Behind the headlines about a shortage of new cars and spikes in used car prices is a Massachusetts startup most people have never heard of: CarNow.
But in nearly 4,500 dealerships around the country, the Burlington company provides software that streamlines the sales process, from facilitating live chats to checking a buyer’s credit to assessing the value of a trade-in vehicle. Since its founding in 2015, CarNowhas grown to more than $44 million in annual recurring revenues, according to Bob Davoli, founder of Gutbrain Ventures and an early investor. “The pandemic,” he says, “actually sped us up.”
One big reason: dealerships that had to shut down showrooms in 2020 realized they needed to get more digital, and fast. No more asking customers to come into a dealership and sit at a salesperson’s desk for an hour or two.
Andy Park started CarNow after a previous startup, the mobile app Wikets, shut down in 2013. (Wikets investors got a stake in CarNow, Park says, since some of Wikets’ key team members went to work on the new idea.) “I felt there was a need for better innovation and software in the automotive industry,” says Park. When the company started, it was common to visit dealers’ websites, only to be asked to fill out a form so that a salesperson could call you on the phone. “That’s not the way the consumer wanted to interact,” Park says. “We’re constantly texting and chatting with our family and friends, on Whatsapp, Messenger, and Snapchat.”
But car-buying can be a complex process, with lots of options, price comparisons, and financing scenarios. And there’s a natural tension involved, Park observes. Consumers didn’t always trust dealers, and dealers didn’t want to provide a lot of information to consumers before they physically came into the dealership, lest they take that knowledge and go to a competing dealer to get them to beat the price.
Before the pandemic, fast-growing players such as Carvana and Vroom were digitizing the car buying process, and even delivering vehicles directly to people’s driveways. (Tesla, which operates its own dealerships, and has fixed prices, without room for haggling, does the same.) But last year’s lockdowns around the country got dealers focused on integrating technology into the sales process, says Ron Frey, a consultant to the auto retailing sector — and an investor in CarNow. “It was no longer about tinkering with different solutions and software,” says Frey, a former AutoNation exec. “It was, ‘Either we do this, or we don’t survive.’” Car manufacturers were also leaning on their affiliated dealers to get up to speed — finally — with digitization, Park says.
CarNow offers a range of different software products that integrate into a dealer’s website to help it do things like run live chats, share videos of a specific vehicle, serve up prices and financing options, and schedule test drives. CarNow also has a team of agents who can respond to buyer inquiries when a dealership is closed — or when its sales staff gets busy. In the early months of the pandemic last March, April, and May, as CarNow’s own team was figuring out how to operate remotely, the company was also fielding calls from dealers who wanted to go live “as quickly as possible,” Park says. “In one month, we’d have to get 500 dealerships live.” The company now has 170 employees, spread around the United States, with offices in Massachusetts and the Atlanta area, where much of its sales force is based.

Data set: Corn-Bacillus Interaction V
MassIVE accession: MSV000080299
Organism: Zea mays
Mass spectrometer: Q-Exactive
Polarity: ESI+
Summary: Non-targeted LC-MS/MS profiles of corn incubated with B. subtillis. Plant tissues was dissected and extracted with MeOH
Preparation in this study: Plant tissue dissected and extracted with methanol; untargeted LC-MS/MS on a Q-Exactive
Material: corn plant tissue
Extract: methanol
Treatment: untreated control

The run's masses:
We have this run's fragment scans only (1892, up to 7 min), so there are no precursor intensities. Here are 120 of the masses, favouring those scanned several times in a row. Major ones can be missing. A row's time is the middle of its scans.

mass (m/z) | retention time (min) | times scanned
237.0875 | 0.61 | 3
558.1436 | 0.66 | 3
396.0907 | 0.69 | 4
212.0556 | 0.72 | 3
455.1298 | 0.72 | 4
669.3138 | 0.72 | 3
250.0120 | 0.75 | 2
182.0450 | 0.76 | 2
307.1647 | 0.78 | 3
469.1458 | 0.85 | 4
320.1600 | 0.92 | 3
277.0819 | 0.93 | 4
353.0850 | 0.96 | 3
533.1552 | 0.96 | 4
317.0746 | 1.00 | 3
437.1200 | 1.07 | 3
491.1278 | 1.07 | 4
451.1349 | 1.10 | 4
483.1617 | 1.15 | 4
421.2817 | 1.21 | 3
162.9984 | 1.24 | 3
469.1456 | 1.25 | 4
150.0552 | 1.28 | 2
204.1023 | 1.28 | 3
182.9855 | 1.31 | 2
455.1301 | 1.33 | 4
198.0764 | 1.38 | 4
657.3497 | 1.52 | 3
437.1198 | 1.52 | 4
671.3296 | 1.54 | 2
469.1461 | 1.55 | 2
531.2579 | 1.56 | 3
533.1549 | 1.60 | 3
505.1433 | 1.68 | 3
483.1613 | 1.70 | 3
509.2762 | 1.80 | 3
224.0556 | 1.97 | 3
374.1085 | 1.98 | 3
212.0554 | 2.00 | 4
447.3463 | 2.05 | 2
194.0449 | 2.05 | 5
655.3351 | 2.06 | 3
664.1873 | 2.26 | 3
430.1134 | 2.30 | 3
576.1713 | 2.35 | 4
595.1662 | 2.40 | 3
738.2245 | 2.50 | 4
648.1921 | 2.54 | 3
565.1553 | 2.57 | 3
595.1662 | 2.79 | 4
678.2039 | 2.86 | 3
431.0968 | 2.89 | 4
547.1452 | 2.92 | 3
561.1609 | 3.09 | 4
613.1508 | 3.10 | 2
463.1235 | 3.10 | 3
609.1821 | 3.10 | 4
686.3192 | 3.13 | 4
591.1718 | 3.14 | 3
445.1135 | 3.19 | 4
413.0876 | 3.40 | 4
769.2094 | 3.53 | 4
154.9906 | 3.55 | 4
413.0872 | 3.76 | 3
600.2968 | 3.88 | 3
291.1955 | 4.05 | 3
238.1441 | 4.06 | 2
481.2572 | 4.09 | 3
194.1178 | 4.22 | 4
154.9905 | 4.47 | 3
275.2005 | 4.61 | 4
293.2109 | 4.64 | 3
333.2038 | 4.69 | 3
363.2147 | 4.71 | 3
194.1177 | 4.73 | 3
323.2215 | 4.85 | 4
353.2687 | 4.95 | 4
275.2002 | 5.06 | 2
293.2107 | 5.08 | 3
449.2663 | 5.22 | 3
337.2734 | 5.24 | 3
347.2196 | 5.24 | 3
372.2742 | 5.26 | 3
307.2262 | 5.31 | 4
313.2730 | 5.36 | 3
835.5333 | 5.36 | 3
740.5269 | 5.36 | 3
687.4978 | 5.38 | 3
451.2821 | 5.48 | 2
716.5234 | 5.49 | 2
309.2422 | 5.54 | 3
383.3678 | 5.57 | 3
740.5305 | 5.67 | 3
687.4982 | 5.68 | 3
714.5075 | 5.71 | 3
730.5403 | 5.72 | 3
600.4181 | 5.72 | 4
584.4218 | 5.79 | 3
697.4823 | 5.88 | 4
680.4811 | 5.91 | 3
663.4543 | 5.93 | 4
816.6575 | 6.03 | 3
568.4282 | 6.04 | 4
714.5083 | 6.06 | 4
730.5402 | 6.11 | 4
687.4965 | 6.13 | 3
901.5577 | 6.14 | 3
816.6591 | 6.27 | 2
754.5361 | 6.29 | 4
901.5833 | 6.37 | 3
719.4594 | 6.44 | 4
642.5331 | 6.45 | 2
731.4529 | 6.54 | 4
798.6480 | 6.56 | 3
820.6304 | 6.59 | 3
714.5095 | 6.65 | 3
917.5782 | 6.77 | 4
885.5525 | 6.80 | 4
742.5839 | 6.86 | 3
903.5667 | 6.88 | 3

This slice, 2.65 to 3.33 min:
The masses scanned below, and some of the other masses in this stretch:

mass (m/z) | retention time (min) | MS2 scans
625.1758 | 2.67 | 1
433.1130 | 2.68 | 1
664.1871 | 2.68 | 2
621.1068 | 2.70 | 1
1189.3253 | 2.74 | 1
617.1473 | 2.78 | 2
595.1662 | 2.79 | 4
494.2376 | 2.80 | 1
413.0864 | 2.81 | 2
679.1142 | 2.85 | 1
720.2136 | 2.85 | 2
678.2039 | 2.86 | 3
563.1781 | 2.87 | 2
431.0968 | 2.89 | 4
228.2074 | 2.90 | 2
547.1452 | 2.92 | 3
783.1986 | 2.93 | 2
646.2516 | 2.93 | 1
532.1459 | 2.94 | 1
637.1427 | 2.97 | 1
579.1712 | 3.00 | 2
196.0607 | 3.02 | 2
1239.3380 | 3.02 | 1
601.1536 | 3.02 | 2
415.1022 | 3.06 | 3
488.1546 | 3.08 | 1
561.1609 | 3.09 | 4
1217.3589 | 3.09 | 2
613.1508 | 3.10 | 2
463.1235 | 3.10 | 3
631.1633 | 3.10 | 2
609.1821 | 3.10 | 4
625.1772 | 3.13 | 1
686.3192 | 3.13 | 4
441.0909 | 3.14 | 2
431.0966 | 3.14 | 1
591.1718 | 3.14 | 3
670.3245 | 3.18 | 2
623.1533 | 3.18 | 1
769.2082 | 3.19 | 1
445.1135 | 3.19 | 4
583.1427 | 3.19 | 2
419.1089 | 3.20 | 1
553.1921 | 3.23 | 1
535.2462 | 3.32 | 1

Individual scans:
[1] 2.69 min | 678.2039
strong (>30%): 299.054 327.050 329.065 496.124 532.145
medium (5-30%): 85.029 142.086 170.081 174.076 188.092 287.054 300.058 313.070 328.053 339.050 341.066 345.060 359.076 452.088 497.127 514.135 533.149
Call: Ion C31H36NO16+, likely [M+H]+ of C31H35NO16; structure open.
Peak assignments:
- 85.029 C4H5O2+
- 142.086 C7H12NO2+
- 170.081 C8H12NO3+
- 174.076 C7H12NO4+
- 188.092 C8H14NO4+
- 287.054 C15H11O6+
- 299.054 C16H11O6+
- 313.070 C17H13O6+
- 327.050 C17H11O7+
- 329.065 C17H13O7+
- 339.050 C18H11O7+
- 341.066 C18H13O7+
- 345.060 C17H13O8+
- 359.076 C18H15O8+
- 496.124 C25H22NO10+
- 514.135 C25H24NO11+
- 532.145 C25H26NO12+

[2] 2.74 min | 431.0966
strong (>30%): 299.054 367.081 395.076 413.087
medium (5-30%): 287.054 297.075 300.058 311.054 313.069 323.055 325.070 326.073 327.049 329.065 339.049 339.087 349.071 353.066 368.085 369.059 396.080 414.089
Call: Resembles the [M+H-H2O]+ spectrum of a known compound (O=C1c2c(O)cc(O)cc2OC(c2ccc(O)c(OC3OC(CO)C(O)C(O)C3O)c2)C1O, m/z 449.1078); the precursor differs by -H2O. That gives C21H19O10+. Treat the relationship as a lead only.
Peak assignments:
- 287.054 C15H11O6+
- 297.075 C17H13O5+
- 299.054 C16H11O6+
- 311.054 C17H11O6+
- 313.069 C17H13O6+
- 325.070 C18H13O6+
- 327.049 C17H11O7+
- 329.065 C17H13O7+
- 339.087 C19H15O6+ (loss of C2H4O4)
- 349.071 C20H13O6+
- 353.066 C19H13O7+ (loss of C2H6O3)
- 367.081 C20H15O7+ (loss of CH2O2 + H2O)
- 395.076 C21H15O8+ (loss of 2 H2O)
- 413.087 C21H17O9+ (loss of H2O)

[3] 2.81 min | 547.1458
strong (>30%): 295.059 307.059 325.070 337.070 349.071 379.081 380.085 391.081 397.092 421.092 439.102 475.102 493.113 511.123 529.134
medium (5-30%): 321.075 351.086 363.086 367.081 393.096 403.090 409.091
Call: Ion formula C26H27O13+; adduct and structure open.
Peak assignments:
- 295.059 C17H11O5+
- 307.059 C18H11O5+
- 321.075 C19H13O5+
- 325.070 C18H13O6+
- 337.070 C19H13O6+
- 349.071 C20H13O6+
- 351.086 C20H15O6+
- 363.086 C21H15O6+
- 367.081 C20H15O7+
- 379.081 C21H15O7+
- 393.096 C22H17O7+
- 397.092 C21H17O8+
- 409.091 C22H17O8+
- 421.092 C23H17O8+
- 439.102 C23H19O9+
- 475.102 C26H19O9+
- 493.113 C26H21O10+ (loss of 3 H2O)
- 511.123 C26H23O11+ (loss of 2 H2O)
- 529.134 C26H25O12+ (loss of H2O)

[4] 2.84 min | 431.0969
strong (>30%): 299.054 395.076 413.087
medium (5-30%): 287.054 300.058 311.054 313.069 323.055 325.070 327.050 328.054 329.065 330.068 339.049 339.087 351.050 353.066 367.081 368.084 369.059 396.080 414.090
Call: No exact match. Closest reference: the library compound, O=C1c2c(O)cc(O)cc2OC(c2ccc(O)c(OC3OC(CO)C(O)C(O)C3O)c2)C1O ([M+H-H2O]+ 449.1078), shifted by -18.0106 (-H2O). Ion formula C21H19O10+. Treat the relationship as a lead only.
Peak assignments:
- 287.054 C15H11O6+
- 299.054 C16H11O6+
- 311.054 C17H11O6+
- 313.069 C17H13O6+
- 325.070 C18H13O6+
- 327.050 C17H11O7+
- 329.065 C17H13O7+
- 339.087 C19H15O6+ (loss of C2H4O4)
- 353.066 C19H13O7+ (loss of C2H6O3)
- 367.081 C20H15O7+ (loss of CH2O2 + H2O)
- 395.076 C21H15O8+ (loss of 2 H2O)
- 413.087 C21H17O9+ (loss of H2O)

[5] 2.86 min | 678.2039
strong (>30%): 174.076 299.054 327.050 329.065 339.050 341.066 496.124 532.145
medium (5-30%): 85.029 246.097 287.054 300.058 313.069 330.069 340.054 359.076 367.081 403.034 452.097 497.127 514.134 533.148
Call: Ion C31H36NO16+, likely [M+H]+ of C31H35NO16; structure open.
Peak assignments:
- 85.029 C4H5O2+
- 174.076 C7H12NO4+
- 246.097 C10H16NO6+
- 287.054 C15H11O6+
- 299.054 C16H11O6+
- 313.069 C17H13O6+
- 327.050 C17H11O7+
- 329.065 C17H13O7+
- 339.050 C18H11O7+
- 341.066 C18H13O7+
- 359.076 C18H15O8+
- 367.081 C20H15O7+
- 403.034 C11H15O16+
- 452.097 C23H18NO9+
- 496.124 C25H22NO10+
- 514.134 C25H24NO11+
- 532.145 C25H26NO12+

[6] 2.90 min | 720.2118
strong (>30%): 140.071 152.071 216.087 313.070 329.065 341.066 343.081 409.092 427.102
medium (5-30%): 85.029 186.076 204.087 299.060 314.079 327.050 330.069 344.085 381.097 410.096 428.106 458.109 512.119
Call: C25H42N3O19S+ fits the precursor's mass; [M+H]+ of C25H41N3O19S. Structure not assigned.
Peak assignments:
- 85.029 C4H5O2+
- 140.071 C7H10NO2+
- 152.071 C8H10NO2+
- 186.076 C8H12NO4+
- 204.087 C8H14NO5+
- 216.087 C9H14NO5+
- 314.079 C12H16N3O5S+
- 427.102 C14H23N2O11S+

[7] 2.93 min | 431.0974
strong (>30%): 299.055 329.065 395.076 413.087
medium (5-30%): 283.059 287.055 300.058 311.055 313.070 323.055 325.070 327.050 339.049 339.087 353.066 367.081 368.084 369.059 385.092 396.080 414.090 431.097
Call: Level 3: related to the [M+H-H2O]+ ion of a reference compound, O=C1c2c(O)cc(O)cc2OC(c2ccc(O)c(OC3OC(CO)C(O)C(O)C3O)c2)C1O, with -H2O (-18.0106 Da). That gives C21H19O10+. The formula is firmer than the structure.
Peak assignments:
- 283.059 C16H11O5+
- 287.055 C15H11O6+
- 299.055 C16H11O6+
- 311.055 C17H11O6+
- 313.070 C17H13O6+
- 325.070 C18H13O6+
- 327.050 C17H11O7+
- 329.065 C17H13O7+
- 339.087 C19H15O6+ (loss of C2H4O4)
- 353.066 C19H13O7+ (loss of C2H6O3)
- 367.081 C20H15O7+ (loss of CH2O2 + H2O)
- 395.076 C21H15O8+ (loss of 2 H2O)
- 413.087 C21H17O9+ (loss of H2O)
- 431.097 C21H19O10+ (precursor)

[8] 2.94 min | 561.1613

At Planet Honda, a New Jersey dealership, general manager Bill Feinstein saysusing the CarNow software has “been a big part of our online success,” as customers have shifted from e-mail to texting as their main mode of communication. “It takes blind shoppers you don’t know who are visiting your website and turns them into leads,” says Feinstein.
But while customers may want to use their mobile phone or computer to research vehicles and understand pricing and financing, Feinstein says “they still primarily want to transact in person,” which involves visiting a dealership at some point. “They want to drive the vehicle, and get the exact model, options, and features they want,” he says. “Most customers walk in wanting to buy a specific car, and walk out with something different — they get something with all-wheel drive, or a sunroof.”
But Frey, the former AutoNation exec, says that dealerships are “quickly becoming warehouse and distribution centers, not destination businesses.” During the pandemic, many dealerships “got very comfortable with executing the transaction and bringing the vehicles to consumers on their turf” — offering touchless home delivery. “They found they could do that profitably, and at scale.” Consumers liked having that option, and while Frey isn’t predicting the death of the dealership, he says that they’re in the midst of a major transformation.
US car sales slumped nearly 15 percent in 2020 compared with 2019, according to the National Automobile Dealers Association, but sales in 2021 look to be revving up. At many dealerships, a shortage of new car inventory has forced them to shift their emphasis to used cars. And there’s intense competition for new cars that do come in, Park says. Neither dynamic is bad for a startup that pitches its software as helping dealers sell more cars, faster, while reducing costs — though CarNow does have competitors that include PERQ, DealerSocket, and elead.
Later this month, CarNow plans to announce a new infusion of venture capital in the $30 million range. It has previously raised $24 million, from Gutbrain Ventures and Battery Ventures, among others.
Park acknowledges that Massachusetts is not exactly a major hub for the automotive industry, though it did spawn CarGurus, a car shopping site that went public in 2017, and now has a market capitalization of $3 billion. CarNow may be traveling that same road.